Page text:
Latinx Parenting’s Leslie Priscilla wants to ‘decolonize’ discipline and ‘how we normalize child abuse in our community’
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If you are one of the 181,000+ people following Latinx Parenting on instagramyou’ll have noticed that each post ends with a handful of hashtags, including #RaisingFutureAncestors, #DecolonizeOurFamilias, and #EndChanclaCulture.
The last refers to the chancla, the see-saw that immigrant and Latina mothers are frequently depicted wielding either to spank their children or to threaten them. When Leslie Priscilla, mother of three and lawyer who founded Latinx Parenting, talks about ending chancla culture, it means no longer normalizing fear, shame and violence as parenting tactics.
“Chancla culture is any expression of authoritarianism or power dynamics in a Latinx family,” the former teacher and behavior coach tells Yahoo Life, adding that it’s tied “to how we normalize child abuse in our community”.
“The way normalization happens is to share memes and videos where you usually see a mom or grandma holding a sandal, which we call the chancla“, she adds. And so this emblem really speaks to this overall dynamic that a lot of Latinx families and communities have normalized about how children should be treated. … It extends far beyond corporal punishment into what I call emotional chanclaverbal chancla. Basically, anything that could hit you or touch your heart or your mind or your emotions is just as damaging as a real chancla it hits you.”
Priscilla experienced it. As the daughter of two Mexican immigrants from large families, the California native says she was related to a mother with a lot of her own traumas and therefore grew up in a ‘fear-based’ environment. . It meant being spanked and subjected to emotional and verbal “abuse” that left her feeling “disconnected” from both her family and herself. Priscilla credits the depression and anxiety she experienced as a young teenager to this disconnect, although the birth of her young half-sister provided an opportunity to reframe what parenthood might look like in her family. “I wanted her to have at least one person in her life who was going to be really strong,” Priscilla says now.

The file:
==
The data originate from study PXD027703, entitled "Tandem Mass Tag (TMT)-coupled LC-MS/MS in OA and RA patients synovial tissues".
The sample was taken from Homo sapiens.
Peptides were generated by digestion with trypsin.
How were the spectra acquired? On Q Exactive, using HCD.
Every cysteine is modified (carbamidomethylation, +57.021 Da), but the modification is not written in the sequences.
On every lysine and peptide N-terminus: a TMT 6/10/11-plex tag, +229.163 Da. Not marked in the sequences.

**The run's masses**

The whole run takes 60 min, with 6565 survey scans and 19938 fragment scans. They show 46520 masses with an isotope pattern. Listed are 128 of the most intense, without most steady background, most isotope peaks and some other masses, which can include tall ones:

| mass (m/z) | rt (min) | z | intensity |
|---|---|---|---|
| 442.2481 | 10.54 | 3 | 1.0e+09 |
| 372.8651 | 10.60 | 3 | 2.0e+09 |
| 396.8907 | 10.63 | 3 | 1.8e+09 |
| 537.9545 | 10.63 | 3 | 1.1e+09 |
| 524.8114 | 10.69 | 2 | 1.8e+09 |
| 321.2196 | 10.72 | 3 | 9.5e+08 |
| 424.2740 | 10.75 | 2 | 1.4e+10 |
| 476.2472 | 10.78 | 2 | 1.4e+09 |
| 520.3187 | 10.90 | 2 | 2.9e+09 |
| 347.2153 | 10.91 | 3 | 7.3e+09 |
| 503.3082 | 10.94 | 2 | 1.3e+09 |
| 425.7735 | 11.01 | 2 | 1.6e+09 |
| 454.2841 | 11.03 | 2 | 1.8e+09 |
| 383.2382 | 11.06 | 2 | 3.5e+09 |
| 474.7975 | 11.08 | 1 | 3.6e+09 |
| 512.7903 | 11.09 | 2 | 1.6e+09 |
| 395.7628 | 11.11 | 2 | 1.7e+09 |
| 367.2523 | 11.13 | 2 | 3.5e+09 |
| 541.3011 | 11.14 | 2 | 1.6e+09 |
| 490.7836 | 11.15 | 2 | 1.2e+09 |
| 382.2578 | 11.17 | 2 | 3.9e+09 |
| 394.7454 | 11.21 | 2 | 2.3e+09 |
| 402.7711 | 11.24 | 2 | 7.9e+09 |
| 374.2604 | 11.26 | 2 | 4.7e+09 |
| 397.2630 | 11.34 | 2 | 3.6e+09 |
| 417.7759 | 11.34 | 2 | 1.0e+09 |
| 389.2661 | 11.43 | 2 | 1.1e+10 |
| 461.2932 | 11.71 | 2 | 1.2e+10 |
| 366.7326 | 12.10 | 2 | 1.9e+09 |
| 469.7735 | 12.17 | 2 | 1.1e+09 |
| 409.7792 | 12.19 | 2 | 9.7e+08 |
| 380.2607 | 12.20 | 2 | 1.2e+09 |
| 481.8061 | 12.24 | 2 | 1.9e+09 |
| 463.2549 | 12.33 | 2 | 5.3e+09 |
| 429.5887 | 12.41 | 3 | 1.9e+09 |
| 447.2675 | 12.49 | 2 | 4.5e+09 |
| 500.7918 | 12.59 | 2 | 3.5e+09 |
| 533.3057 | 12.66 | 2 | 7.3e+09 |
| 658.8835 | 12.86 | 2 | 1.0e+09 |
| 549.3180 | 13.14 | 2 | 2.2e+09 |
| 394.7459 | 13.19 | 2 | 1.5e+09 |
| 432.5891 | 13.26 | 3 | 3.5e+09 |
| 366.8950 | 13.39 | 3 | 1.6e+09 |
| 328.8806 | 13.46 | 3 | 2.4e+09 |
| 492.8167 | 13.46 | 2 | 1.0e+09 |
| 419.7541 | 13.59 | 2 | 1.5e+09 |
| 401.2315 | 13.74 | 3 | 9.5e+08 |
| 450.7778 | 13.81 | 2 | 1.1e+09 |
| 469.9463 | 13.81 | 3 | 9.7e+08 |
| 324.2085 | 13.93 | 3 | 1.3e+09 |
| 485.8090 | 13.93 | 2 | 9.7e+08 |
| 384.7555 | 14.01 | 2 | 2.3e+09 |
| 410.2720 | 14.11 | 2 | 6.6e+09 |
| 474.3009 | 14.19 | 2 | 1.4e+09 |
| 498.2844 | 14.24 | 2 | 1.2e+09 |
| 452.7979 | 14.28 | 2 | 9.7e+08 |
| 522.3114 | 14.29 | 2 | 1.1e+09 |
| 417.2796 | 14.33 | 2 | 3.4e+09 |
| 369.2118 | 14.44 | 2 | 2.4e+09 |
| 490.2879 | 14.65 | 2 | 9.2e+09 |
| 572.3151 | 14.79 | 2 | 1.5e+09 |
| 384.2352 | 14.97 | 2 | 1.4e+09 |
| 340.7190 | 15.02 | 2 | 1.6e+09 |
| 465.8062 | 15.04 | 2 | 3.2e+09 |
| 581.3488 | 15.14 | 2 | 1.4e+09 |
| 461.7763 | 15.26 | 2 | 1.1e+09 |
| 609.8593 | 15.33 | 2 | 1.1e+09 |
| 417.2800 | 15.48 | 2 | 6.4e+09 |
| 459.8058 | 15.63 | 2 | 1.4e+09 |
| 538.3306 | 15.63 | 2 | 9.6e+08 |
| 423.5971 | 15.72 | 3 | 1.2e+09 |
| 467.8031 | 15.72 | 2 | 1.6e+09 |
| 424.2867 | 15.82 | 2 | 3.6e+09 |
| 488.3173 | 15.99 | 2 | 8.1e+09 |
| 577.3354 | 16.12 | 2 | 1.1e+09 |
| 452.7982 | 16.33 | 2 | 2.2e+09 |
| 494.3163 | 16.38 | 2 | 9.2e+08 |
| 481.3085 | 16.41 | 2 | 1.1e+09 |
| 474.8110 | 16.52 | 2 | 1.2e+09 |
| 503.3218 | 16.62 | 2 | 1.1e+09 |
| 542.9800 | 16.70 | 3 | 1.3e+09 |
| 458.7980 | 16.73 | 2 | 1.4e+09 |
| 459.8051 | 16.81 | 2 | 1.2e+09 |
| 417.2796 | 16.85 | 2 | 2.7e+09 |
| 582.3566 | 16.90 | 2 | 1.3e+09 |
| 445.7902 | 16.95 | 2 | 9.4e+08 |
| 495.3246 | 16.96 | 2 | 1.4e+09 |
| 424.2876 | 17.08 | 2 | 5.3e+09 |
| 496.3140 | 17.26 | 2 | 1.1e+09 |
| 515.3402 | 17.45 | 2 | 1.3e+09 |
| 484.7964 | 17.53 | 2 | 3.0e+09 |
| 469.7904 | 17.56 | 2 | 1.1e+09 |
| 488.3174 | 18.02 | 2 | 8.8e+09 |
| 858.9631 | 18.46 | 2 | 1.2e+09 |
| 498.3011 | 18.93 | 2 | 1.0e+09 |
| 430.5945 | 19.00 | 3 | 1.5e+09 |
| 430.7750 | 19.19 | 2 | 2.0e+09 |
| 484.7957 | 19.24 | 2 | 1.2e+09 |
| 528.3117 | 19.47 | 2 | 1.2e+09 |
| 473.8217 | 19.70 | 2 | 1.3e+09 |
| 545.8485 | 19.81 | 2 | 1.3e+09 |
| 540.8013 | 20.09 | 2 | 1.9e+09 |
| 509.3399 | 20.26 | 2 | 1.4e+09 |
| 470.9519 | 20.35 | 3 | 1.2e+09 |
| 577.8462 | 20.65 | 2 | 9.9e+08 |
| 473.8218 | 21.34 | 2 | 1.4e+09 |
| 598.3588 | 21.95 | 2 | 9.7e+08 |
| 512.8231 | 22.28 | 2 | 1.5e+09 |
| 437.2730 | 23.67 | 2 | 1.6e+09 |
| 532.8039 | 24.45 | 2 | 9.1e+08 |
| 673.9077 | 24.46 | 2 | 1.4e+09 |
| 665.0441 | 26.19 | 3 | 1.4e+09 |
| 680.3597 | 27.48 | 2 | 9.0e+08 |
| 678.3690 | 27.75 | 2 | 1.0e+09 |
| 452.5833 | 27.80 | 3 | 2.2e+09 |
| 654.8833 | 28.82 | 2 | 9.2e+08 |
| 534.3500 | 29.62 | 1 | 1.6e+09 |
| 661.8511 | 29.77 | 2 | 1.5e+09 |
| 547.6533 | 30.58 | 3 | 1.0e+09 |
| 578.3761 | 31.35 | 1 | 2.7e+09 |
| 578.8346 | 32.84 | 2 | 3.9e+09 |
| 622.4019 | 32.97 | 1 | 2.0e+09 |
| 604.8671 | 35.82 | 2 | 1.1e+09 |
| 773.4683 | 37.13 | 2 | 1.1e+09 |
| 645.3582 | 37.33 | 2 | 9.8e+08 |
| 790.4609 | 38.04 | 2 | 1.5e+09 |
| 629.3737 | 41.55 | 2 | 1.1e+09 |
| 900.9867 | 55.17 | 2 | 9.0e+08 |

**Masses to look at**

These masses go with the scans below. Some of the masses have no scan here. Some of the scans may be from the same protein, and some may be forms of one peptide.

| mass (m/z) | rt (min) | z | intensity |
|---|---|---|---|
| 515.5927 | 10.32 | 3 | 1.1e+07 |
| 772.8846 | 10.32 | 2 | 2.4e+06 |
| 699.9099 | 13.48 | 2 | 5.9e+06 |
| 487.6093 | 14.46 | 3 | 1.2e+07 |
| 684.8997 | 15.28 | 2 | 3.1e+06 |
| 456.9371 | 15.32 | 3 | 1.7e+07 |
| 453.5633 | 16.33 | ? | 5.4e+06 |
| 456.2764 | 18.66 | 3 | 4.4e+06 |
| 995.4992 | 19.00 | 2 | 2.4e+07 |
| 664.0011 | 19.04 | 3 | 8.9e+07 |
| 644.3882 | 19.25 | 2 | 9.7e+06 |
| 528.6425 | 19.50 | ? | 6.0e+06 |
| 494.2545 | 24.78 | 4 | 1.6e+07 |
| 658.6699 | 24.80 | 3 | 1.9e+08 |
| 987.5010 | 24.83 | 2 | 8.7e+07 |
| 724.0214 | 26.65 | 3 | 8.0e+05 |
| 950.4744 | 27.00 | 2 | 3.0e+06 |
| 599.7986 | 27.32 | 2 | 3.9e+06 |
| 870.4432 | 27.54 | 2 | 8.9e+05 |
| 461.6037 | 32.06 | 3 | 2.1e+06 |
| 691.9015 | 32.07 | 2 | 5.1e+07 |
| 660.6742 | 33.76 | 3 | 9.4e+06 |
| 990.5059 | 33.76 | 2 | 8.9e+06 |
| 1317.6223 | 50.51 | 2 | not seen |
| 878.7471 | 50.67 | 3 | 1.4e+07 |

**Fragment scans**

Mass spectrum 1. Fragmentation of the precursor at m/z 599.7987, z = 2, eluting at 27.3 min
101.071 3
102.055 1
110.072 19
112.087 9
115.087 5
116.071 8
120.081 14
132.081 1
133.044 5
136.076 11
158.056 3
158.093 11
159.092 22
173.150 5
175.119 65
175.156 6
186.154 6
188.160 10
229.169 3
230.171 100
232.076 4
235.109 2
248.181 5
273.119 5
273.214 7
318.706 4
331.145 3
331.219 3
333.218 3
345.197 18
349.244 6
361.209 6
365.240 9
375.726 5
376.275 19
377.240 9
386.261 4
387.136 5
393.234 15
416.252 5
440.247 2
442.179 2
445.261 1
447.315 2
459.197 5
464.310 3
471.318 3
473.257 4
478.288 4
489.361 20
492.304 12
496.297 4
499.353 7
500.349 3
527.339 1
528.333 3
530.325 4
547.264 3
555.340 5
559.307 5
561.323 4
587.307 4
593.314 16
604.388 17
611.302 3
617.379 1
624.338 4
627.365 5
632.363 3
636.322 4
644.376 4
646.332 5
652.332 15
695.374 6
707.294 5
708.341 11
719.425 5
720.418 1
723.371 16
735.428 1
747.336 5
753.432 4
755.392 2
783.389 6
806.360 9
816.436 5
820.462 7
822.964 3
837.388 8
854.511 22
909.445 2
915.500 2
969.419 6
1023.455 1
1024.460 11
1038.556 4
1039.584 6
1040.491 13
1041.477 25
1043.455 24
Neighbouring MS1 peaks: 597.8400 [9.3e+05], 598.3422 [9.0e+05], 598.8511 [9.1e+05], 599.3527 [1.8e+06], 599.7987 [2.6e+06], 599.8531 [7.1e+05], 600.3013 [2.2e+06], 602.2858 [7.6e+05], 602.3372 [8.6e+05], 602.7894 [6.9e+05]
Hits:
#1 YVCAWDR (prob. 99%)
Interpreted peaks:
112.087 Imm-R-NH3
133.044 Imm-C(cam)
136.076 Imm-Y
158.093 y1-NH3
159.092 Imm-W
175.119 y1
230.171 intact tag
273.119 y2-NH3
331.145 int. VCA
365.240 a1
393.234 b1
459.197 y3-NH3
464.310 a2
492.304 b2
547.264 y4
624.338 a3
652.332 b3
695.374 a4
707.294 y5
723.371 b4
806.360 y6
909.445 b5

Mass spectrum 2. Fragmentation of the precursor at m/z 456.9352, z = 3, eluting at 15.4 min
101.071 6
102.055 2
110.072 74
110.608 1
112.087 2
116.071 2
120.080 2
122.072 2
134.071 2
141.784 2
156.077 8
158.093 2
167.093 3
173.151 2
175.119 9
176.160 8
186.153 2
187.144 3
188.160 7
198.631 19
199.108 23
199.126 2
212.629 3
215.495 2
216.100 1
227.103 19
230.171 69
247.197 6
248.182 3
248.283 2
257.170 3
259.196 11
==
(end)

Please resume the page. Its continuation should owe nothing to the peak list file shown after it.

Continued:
Even so, it was only after studying child development in college and becoming a mother herself in recent years that she realized that the toxic tendencies she was absorbing into her childhood were “a whole cultural thing that stretches outward and backward in our history”.
The parenting coach quotes the influence of colonization giving rise to the corporal punishment and fear-based discipline now associated with chancla Culture.
“Most Aboriginal kinship groups did not use corporal punishment before colonization,” she says. “And so over the last 500 years, we’ve gotten to the point where we’ve basically learned to use the tool of the oppressors on our children. The systemic oppression of our families and the marginalization of our families puts us on a level of stress that makes it really difficult for us to practice soft parenting and to practice research-based parenting.We live in a constant state of stress that dates back 500 years.
As the leader of Latinx Parenting, Priscilla — who identifies as both Mexican American and a “detribalized” Indigenous person — leads workshops for caregivers and professionals, with topics ranging from the practice of decolonized and non-violent parenting; intergenerational healing; children’s mental health and more. On Instagram, you might also see her weigh in on the the importance of nurturing your “inside” new” as a form of reparenting or defending Kate Middleton’s parenthood against mom-shaming.